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Evolution of the household vehicle fleet: Anticipating fleet composition, PHEV adoption and GHG emissions in Austin, Texas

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  • Musti, Sashank
  • Kockelman, Kara M.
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    Abstract

    In today's world of volatile fuel prices and climate concerns, there is little study on the relationship between vehicle ownership patterns and attitudes toward vehicle cost (including fuel prices and feebates) and vehicle technologies. This work provides new data on ownership decisions and owner preferences under various scenarios, coupled with calibrated models to microsimulate Austin's personal-fleet evolution. Opinion survey results suggest that most Austinites (63%, population-corrected share) support a feebate policy to favor more fuel efficient vehicles. Top purchase criteria are price, type/class, and fuel economy. Most (56%) respondents also indicated that they would consider purchasing a Plug-in Hybrid Electric Vehicle (PHEV) if it were to cost $6000 more than its conventional, gasoline-powered counterpart. And many respond strongly to signals on the external (health and climate) costs of a vehicle's emissions, more strongly than they respond to information on fuel cost savings. Twenty five-year simulations of Austin's household vehicle fleet suggest that, under all scenarios modeled, Austin's vehicle usage levels (measured in total vehicle miles traveled or VMT) are predicted to increase overall, along with average vehicle ownership levels (both per household and per capita). Under a feebate, HEVs, PHEVs and Smart Cars are estimated to represent 25% of the fleet's VMT by simulation year 25; this scenario is predicted to raise total regional VMT slightly (just 2.32%, by simulation year 25), relative to the trend scenario, while reducing CO2 emissions only slightly (by 5.62%, relative to trend). Doubling the trend-case gas price to $5/gallon is simulated to reduce the year-25 vehicle use levels by 24% and CO2 emissions by 30% (relative to trend). Two- and three-vehicle households are simulated to be the highest adopters of HEVs and PHEVs across all scenarios. The combined share of vans, pickup trucks, sport utility vehicles (SUVs), and cross-over utility vehicles (CUVs) is lowest under the feebate scenario, at 35% (versus 47% in Austin's current household fleet). Feebate-policy receipts are forecasted to exceed rebates in each simulation year. In the longer term, gas price dynamics, tax incentives, feebates and purchase prices along with new technologies, government-industry partnerships, and more accurate information on range and recharging times (which increase customer confidence in EV technologies) should have added effects on energy dependence and greenhouse gas emissions.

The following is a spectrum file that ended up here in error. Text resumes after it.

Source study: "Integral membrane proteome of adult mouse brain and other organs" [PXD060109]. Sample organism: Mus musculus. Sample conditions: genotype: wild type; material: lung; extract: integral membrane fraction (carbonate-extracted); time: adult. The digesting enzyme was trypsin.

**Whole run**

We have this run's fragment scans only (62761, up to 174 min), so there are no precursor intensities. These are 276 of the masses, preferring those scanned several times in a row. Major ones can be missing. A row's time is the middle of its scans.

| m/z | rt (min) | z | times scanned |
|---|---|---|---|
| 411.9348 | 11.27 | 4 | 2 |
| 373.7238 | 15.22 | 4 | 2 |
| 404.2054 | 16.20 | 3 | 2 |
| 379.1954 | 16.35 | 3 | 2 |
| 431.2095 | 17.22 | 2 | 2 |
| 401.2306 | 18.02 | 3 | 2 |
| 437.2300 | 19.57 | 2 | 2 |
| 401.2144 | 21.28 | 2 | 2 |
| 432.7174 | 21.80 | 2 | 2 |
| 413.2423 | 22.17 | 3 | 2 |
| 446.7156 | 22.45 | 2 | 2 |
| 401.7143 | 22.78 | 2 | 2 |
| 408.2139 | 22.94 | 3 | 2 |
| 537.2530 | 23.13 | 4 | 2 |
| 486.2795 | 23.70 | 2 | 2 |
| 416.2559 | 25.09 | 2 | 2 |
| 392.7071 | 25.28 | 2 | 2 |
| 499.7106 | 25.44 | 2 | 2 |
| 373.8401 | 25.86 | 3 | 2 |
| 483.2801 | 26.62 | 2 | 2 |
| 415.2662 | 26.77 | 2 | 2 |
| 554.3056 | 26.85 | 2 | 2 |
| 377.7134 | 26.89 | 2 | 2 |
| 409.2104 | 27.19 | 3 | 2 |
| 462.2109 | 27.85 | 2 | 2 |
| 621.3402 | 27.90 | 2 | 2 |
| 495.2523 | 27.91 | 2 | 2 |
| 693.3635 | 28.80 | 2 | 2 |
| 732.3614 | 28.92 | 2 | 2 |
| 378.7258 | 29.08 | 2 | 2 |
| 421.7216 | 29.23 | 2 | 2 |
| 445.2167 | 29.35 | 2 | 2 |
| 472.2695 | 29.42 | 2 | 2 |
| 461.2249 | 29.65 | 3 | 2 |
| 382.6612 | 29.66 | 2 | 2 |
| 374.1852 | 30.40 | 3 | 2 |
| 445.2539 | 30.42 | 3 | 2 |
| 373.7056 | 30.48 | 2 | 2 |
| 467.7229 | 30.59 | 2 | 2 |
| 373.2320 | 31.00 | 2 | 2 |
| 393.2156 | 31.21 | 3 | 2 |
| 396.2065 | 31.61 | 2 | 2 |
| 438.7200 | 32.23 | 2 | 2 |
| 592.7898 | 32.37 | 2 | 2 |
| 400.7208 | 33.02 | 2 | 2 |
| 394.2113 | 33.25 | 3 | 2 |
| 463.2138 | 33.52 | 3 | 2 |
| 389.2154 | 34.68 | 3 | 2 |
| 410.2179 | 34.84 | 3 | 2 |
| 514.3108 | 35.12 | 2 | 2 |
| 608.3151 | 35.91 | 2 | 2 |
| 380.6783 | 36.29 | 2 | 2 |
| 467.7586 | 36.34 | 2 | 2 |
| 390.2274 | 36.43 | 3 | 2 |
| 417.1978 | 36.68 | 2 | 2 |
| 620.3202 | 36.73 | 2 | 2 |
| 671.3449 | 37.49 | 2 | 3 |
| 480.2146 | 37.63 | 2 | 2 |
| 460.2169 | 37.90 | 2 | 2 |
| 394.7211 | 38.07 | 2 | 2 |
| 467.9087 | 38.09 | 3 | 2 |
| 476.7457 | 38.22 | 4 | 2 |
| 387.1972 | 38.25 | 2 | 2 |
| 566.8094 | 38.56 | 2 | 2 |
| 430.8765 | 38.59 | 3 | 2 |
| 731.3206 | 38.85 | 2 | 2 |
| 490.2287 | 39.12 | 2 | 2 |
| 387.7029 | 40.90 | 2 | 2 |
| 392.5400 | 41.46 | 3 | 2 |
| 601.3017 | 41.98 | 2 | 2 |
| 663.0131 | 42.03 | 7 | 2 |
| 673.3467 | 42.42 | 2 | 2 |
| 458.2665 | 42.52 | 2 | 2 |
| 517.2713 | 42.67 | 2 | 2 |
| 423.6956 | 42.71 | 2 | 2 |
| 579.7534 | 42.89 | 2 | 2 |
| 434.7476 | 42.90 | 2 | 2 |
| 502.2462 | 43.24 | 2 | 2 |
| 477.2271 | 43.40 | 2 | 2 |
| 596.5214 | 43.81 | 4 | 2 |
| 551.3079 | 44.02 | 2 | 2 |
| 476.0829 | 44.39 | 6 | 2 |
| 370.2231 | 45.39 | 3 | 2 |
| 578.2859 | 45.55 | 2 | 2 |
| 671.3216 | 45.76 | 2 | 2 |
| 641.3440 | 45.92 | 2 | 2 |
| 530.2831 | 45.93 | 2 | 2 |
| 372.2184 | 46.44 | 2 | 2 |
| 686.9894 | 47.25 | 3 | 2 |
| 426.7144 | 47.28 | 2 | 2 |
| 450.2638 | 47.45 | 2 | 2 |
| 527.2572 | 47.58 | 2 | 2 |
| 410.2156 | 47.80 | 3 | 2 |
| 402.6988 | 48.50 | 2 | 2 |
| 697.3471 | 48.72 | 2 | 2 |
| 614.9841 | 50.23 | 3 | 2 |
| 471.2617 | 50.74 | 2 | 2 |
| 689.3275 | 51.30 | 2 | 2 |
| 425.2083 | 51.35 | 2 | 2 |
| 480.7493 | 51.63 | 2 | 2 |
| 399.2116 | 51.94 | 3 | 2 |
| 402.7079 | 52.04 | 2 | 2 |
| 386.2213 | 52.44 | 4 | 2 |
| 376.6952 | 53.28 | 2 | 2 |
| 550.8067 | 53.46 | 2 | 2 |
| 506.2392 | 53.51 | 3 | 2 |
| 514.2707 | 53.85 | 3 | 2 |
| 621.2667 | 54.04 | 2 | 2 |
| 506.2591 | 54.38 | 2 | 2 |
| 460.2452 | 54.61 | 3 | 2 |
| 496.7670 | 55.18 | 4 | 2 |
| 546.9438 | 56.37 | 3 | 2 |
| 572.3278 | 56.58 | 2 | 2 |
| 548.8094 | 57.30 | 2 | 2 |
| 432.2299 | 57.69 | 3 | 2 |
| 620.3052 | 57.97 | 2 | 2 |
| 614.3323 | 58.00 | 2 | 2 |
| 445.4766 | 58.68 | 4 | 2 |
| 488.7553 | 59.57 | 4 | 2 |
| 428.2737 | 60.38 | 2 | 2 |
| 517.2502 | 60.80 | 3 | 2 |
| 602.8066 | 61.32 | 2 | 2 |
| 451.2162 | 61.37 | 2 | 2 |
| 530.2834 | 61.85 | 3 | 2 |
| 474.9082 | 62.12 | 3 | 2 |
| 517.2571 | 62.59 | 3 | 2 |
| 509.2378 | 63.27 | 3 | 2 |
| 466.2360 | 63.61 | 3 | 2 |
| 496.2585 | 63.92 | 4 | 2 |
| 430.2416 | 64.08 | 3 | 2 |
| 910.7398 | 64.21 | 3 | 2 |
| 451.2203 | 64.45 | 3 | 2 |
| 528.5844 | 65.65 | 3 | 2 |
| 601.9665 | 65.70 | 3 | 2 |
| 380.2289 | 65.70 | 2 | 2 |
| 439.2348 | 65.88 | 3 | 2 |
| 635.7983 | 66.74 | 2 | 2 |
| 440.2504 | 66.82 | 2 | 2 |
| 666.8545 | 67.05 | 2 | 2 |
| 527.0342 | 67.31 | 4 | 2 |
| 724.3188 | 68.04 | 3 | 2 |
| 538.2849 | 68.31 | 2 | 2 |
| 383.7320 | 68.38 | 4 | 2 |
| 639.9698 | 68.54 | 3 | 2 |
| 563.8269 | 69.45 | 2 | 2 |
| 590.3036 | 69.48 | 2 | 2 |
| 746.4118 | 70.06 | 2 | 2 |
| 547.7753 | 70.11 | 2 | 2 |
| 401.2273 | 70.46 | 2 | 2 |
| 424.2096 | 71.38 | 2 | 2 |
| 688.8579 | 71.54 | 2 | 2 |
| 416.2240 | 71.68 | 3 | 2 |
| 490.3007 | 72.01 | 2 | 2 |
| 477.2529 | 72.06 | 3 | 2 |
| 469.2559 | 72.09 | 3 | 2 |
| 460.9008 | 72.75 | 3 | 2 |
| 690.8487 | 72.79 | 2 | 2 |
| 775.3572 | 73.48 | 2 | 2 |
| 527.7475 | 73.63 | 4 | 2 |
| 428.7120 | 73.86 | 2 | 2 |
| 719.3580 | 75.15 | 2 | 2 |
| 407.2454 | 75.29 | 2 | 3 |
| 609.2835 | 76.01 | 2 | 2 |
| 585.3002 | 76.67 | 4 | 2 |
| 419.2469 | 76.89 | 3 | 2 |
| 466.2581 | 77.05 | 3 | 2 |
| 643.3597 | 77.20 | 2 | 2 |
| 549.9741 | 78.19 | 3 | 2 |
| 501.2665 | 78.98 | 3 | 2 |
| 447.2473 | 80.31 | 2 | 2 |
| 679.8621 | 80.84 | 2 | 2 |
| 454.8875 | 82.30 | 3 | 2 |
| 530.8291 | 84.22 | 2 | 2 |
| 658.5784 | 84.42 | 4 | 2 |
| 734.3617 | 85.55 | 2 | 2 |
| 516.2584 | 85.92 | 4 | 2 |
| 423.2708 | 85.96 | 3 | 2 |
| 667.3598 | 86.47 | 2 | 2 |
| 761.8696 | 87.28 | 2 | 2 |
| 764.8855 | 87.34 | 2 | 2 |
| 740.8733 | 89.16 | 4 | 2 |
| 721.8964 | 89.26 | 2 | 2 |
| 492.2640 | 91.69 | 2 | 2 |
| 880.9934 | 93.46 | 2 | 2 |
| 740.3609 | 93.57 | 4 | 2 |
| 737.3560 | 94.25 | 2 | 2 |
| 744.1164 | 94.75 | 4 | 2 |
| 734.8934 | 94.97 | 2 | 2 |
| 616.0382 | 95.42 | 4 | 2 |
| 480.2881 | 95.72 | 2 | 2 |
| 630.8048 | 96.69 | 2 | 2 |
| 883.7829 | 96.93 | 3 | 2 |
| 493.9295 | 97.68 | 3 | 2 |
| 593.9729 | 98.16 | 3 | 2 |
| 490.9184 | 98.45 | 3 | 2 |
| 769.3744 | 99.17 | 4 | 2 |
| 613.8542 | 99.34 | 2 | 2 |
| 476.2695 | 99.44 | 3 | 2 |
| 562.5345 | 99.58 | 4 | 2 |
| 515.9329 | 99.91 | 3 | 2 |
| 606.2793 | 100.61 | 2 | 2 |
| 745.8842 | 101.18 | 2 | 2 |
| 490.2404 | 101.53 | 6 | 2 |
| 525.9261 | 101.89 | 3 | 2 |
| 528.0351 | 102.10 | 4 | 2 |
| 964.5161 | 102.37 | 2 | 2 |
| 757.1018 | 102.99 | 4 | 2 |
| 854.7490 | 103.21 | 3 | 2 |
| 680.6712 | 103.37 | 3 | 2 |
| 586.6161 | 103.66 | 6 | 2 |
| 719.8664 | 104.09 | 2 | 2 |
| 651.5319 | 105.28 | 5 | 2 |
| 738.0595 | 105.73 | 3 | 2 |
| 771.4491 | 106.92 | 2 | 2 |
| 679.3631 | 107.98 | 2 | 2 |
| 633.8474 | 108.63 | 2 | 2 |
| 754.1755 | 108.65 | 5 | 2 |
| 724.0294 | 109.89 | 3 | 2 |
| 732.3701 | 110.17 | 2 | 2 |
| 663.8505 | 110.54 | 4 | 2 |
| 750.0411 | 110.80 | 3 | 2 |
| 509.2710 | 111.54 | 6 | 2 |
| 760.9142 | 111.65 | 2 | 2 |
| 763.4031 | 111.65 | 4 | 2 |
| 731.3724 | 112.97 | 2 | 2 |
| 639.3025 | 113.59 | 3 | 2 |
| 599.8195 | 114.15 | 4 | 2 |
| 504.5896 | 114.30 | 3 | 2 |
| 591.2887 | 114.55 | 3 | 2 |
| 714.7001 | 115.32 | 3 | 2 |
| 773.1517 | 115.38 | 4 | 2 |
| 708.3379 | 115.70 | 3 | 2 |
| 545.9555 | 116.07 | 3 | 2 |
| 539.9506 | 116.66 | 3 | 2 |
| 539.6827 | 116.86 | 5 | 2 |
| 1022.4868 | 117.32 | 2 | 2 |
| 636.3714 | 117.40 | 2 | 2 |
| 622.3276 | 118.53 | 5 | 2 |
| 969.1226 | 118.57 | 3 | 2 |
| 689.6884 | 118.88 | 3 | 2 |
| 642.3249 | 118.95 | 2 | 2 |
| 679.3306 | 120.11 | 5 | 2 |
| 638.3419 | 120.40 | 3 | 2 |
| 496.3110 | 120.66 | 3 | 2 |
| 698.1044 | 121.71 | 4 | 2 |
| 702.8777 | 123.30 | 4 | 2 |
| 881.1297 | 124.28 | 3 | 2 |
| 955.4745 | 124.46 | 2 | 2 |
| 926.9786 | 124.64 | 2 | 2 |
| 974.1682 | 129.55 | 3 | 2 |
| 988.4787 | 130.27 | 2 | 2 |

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    Bibliographic Info

    Article provided by Elsevier in its journal Transportation Research Part A: Policy and Practice.

    Volume (Year): 45 (2011)
    Issue (Month): 8 (October)
    Pages: 707-720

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    Handle: RePEc:eee:transa:v:45:y:2011:i:8:p:707-720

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    Related research

    Keywords: Vehicle fleet evolution Vehicle ownership Plug-in Hybrid Electric Vehicles (PHEVs) Climate change policy Stated preference Opinion survey;

    References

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    Cited by:
    1. Gardner, Lauren M. & Duell, Melissa & Waller, S. Travis, 2013. "A framework for evaluating the role of electric vehicles in transportation network infrastructure under travel demand variability," Transportation Research Part A: Policy and Practice, Elsevier, vol. 49(C), pages 76-90.
    2. Brand, Christian & Anable, Jillian & Tran, Martino, 2013. "Accelerating the transformation to a low carbon passenger transport system: The role of car purchase taxes, feebates, road taxes and scrappage incentives in the UK," Transportation Research Part A: Policy and Practice, Elsevier, vol. 49(C), pages 132-148.
    3. Hirte, Georg & Tscharaktschiew, Stefan, 2013. "The optimal subsidy on electric vehicles in German metropolitan areas: A spatial general equilibrium analysis," Energy Economics, Elsevier, vol. 40(C), pages 515-528.
    4. Ziegler, Andreas, 2012. "Individual characteristics and stated preferences for alternative energy sources and propulsion technologies in vehicles: A discrete choice analysis for Germany," Transportation Research Part A: Policy and Practice, Elsevier, vol. 46(8), pages 1372-1385.
    5. Hackbarth, André & Madlener, Reinhard, 2011. "Consumer Preferences for Alternative Fuel Vehicles: A Discrete Choice Analysis," FCN Working Papers 20/2011, E.ON Energy Research Center, Future Energy Consumer Needs and Behavior (FCN).
    6. Krupa, Joseph S. & Rizzo, Donna M. & Eppstein, Margaret J. & Brad Lanute, D. & Gaalema, Diann E. & Lakkaraju, Kiran & Warrender, Christina E., 2014. "Analysis of a consumer survey on plug-in hybrid electric vehicles," Transportation Research Part A: Policy and Practice, Elsevier, vol. 64(C), pages 14-31.
    7. Campbell, Amy R. & Ryley, Tim & Thring, Rob, 2012. "Identifying the early adopters of alternative fuel vehicles: A case study of Birmingham, United Kingdom," Transportation Research Part A: Policy and Practice, Elsevier, vol. 46(8), pages 1318-1327.
    8. Schwanen, Tim & Banister, David & Anable, Jillian, 2011. "Scientific research about climate change mitigation in transport: A critical review," Transportation Research Part A: Policy and Practice, Elsevier, vol. 45(10), pages 993-1006.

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